Applications should be submitted to local NRCS offices.  As part of the CSP application process, applicants will work with NRCS field personnel to complete a conservation plan and resource inventory of their land, which will help determine the performance for existing and new conservation activities and will be used to determine eligibility, ranking and payments.


A CSP self-screening checklist is available on line to help producers determine if the program is suitable for their operation. The checklist highlights basic information about CSP eligibility requirements, stewardship threshold requirements and payment types.


For more on technical and financial assistance available through conservation programs, visit or contact your District Conservationist  For more information about CSP in Indiana, visit  As current sign up information becomes available, it will be posted on this website.


Since the enactment of the 2014 Farm Bill, USDA has made significant progress to implement each provision of this critical legislation, including providing disaster relief to farmers; strengthening risk management tools; expanding access to rural credit; funding critical research; establishing innovative public-private conservation partnerships; and investing in infrastructure, housing and community facilities to help improve quality of life.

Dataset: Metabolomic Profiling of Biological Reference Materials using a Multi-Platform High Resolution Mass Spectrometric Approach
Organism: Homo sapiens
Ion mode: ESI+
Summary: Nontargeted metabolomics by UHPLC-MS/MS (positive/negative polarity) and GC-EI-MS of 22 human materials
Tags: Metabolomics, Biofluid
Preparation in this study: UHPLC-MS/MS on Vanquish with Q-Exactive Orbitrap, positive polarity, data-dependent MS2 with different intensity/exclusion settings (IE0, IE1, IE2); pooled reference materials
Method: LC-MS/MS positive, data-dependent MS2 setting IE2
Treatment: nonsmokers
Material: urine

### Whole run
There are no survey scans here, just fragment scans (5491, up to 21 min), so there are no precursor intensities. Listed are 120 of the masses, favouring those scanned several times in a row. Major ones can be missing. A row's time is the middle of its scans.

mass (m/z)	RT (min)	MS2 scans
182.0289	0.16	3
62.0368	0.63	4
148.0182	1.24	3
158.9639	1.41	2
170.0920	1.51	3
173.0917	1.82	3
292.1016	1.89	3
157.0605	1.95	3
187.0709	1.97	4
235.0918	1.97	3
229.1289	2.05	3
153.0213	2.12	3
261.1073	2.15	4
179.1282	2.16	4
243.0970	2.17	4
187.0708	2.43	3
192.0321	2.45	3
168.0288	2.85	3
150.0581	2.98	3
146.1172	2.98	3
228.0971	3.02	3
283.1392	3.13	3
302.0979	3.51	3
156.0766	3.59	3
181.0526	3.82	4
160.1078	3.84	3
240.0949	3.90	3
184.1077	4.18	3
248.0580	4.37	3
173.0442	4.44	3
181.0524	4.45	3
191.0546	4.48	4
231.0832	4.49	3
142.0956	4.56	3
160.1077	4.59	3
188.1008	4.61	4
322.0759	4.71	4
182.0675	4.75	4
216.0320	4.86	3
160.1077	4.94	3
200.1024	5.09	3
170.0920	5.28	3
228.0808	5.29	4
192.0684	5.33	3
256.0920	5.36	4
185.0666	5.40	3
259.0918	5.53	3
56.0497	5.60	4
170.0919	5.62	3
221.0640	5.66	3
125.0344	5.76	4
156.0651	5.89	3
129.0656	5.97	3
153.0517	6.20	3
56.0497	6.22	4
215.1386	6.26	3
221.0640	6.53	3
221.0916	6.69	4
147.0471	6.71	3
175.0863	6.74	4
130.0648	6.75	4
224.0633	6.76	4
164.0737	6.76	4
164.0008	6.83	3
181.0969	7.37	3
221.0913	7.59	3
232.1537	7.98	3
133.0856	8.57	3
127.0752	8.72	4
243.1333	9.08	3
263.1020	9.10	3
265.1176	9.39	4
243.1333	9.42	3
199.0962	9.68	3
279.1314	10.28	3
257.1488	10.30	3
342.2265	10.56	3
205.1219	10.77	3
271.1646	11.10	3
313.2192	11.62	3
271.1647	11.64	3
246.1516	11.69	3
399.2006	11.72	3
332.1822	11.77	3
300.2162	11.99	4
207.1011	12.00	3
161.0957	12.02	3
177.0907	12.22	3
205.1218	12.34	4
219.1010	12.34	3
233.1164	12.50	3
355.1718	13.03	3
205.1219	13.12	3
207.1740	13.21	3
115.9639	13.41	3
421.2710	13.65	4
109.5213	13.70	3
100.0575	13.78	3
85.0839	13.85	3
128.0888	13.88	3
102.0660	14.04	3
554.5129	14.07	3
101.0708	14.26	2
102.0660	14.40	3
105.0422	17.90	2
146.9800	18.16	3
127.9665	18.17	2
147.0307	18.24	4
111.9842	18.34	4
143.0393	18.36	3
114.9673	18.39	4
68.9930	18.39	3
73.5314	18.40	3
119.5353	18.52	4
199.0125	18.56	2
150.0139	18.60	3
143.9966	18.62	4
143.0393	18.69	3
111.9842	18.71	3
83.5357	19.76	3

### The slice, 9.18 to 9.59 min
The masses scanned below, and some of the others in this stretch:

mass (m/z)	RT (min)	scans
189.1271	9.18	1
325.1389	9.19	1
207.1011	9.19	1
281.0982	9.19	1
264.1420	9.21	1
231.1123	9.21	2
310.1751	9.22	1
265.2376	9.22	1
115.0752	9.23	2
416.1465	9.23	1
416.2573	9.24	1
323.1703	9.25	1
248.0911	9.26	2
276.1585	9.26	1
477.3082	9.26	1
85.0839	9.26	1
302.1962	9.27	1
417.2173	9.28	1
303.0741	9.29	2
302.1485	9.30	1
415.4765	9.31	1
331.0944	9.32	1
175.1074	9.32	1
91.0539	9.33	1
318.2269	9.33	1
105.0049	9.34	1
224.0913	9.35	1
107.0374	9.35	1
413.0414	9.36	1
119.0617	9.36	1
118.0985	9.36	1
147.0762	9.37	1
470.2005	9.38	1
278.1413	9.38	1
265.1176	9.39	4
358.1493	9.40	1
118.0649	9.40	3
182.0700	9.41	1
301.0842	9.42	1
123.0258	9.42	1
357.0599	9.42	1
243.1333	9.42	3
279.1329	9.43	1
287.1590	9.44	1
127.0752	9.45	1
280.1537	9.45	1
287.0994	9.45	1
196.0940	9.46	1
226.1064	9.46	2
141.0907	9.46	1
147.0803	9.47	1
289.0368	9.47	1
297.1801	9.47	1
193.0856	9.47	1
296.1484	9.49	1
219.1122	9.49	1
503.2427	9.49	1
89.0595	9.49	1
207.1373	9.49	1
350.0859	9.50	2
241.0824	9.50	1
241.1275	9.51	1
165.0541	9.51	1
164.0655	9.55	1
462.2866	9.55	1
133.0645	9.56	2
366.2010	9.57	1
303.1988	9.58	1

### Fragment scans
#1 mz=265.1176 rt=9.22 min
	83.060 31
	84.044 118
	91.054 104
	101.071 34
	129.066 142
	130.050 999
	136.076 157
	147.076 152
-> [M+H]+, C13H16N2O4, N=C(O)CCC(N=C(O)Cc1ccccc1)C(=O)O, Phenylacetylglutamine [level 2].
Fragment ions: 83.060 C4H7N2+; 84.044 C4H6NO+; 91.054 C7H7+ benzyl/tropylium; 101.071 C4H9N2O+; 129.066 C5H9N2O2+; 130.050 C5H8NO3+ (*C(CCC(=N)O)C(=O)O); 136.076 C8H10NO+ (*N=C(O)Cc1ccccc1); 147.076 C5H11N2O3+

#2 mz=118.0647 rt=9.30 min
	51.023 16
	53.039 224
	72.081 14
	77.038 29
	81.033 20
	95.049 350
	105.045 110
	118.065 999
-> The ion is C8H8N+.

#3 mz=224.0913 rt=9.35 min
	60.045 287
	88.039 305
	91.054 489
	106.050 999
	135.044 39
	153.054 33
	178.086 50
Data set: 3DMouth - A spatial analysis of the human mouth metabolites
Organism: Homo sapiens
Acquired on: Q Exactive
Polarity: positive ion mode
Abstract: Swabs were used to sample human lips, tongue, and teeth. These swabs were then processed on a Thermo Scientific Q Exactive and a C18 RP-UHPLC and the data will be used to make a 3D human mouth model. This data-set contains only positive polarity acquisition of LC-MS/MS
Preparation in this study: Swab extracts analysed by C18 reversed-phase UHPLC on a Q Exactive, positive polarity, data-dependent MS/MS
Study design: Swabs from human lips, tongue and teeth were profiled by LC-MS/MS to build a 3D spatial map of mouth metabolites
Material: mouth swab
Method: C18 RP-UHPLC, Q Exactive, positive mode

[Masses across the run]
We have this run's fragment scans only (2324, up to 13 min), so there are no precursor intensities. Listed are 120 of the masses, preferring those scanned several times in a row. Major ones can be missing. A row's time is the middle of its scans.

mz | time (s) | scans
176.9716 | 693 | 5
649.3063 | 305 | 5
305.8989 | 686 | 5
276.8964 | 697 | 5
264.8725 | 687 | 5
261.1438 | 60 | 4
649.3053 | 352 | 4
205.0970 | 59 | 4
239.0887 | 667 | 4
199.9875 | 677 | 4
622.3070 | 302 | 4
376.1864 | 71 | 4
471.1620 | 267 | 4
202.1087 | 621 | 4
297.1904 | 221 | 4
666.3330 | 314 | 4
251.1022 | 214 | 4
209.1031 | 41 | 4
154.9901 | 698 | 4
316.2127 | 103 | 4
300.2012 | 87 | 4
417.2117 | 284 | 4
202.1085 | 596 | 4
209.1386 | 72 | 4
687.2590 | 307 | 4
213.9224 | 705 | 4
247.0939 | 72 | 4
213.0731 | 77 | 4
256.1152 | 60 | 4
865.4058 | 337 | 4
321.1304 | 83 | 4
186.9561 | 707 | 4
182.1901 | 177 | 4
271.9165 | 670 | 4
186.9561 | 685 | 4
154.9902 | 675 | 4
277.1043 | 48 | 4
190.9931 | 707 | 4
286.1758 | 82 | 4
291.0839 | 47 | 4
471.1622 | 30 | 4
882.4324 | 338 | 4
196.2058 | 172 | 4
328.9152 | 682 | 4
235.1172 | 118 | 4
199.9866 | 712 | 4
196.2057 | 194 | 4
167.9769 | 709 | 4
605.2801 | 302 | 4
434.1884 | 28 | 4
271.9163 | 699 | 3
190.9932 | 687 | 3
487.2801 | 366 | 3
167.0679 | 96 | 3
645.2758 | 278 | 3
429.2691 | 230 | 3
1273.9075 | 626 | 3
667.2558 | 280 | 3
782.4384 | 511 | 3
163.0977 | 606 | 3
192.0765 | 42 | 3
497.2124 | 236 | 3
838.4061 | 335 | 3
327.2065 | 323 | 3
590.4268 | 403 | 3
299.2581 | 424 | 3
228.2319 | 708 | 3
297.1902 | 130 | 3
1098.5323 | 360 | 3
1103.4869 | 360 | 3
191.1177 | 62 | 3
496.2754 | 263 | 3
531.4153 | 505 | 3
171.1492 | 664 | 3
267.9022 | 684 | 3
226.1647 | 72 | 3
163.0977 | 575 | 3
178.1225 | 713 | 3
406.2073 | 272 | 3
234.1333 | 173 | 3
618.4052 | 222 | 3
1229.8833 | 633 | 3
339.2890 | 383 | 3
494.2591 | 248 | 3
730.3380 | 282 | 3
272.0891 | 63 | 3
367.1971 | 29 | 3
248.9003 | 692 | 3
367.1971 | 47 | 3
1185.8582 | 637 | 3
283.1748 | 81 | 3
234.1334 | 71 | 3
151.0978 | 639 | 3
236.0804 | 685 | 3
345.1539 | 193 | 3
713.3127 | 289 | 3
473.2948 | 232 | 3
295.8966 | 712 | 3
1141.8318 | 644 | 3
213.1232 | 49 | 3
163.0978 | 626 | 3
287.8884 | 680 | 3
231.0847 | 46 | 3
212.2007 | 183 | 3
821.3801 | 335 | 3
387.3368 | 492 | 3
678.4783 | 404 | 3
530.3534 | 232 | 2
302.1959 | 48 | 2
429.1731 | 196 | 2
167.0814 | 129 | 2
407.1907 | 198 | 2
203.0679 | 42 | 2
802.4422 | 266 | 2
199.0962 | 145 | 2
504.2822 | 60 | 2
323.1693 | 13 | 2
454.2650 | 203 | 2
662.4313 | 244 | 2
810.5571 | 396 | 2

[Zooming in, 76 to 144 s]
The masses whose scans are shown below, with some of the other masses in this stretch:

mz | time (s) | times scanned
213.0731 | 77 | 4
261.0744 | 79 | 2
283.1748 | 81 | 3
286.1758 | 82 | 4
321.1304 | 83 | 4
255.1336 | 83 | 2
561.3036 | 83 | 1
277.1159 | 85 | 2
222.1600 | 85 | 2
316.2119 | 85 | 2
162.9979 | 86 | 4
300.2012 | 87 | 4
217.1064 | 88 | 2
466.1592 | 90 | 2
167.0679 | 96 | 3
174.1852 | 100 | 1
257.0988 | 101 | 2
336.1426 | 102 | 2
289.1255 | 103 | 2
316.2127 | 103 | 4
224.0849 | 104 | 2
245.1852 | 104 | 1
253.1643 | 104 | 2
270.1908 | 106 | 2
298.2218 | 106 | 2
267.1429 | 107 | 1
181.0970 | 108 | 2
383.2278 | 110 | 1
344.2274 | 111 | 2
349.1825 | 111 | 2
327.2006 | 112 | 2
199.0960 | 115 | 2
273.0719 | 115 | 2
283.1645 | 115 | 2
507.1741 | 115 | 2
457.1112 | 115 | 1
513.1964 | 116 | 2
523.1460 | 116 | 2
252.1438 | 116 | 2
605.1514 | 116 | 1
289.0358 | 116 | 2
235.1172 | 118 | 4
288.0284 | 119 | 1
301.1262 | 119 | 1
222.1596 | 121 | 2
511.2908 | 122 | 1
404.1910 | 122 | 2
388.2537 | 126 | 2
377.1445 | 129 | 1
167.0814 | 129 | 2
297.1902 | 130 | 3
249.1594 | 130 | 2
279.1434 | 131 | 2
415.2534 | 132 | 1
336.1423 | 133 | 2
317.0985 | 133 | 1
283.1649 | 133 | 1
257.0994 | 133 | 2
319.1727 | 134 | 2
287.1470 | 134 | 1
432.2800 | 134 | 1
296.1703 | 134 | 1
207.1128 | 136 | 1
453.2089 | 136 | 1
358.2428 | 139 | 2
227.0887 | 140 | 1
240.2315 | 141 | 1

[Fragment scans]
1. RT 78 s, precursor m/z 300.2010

Earth Day Fair in the Park and the Monarch Butterfly

The White County SWCD joined the city park, public library, a local garden club, and the NW Indiana Solid Wasted District in the park to celebrate Earth Day!  Visitors to the SWCD table learned how the loss of the milkweed plant has contributed to the decline of the Monarch Butterfly.  They also learned about the lifecycle of the Monarch and were encouraged to plant milkweed to benefit them.  

The Eastern Monarch butterfly populations have dropped drastically in the last few years due to the loss of wintering habitat in Mexico and the loss of food habitat here in the United States.  Often considered a weed, the milkweed plant has been destroyed for years.  Most people are unaware that the milkweed is vital for the reproduction of the Monarch Butterfly.  

Monarch butterflies depend on the milkweed plants to lay their eggs.  The Monarch caterpillars feed only on the milkweed.  They need the milkweed for two major reasons: to make themselves taste bad, so predators won't eat them and also for the proper formation of their wings.  

For more information on milkweed plants and how you can help save the Monarch Butterfly, please contact us at 583-5962 ext. 3.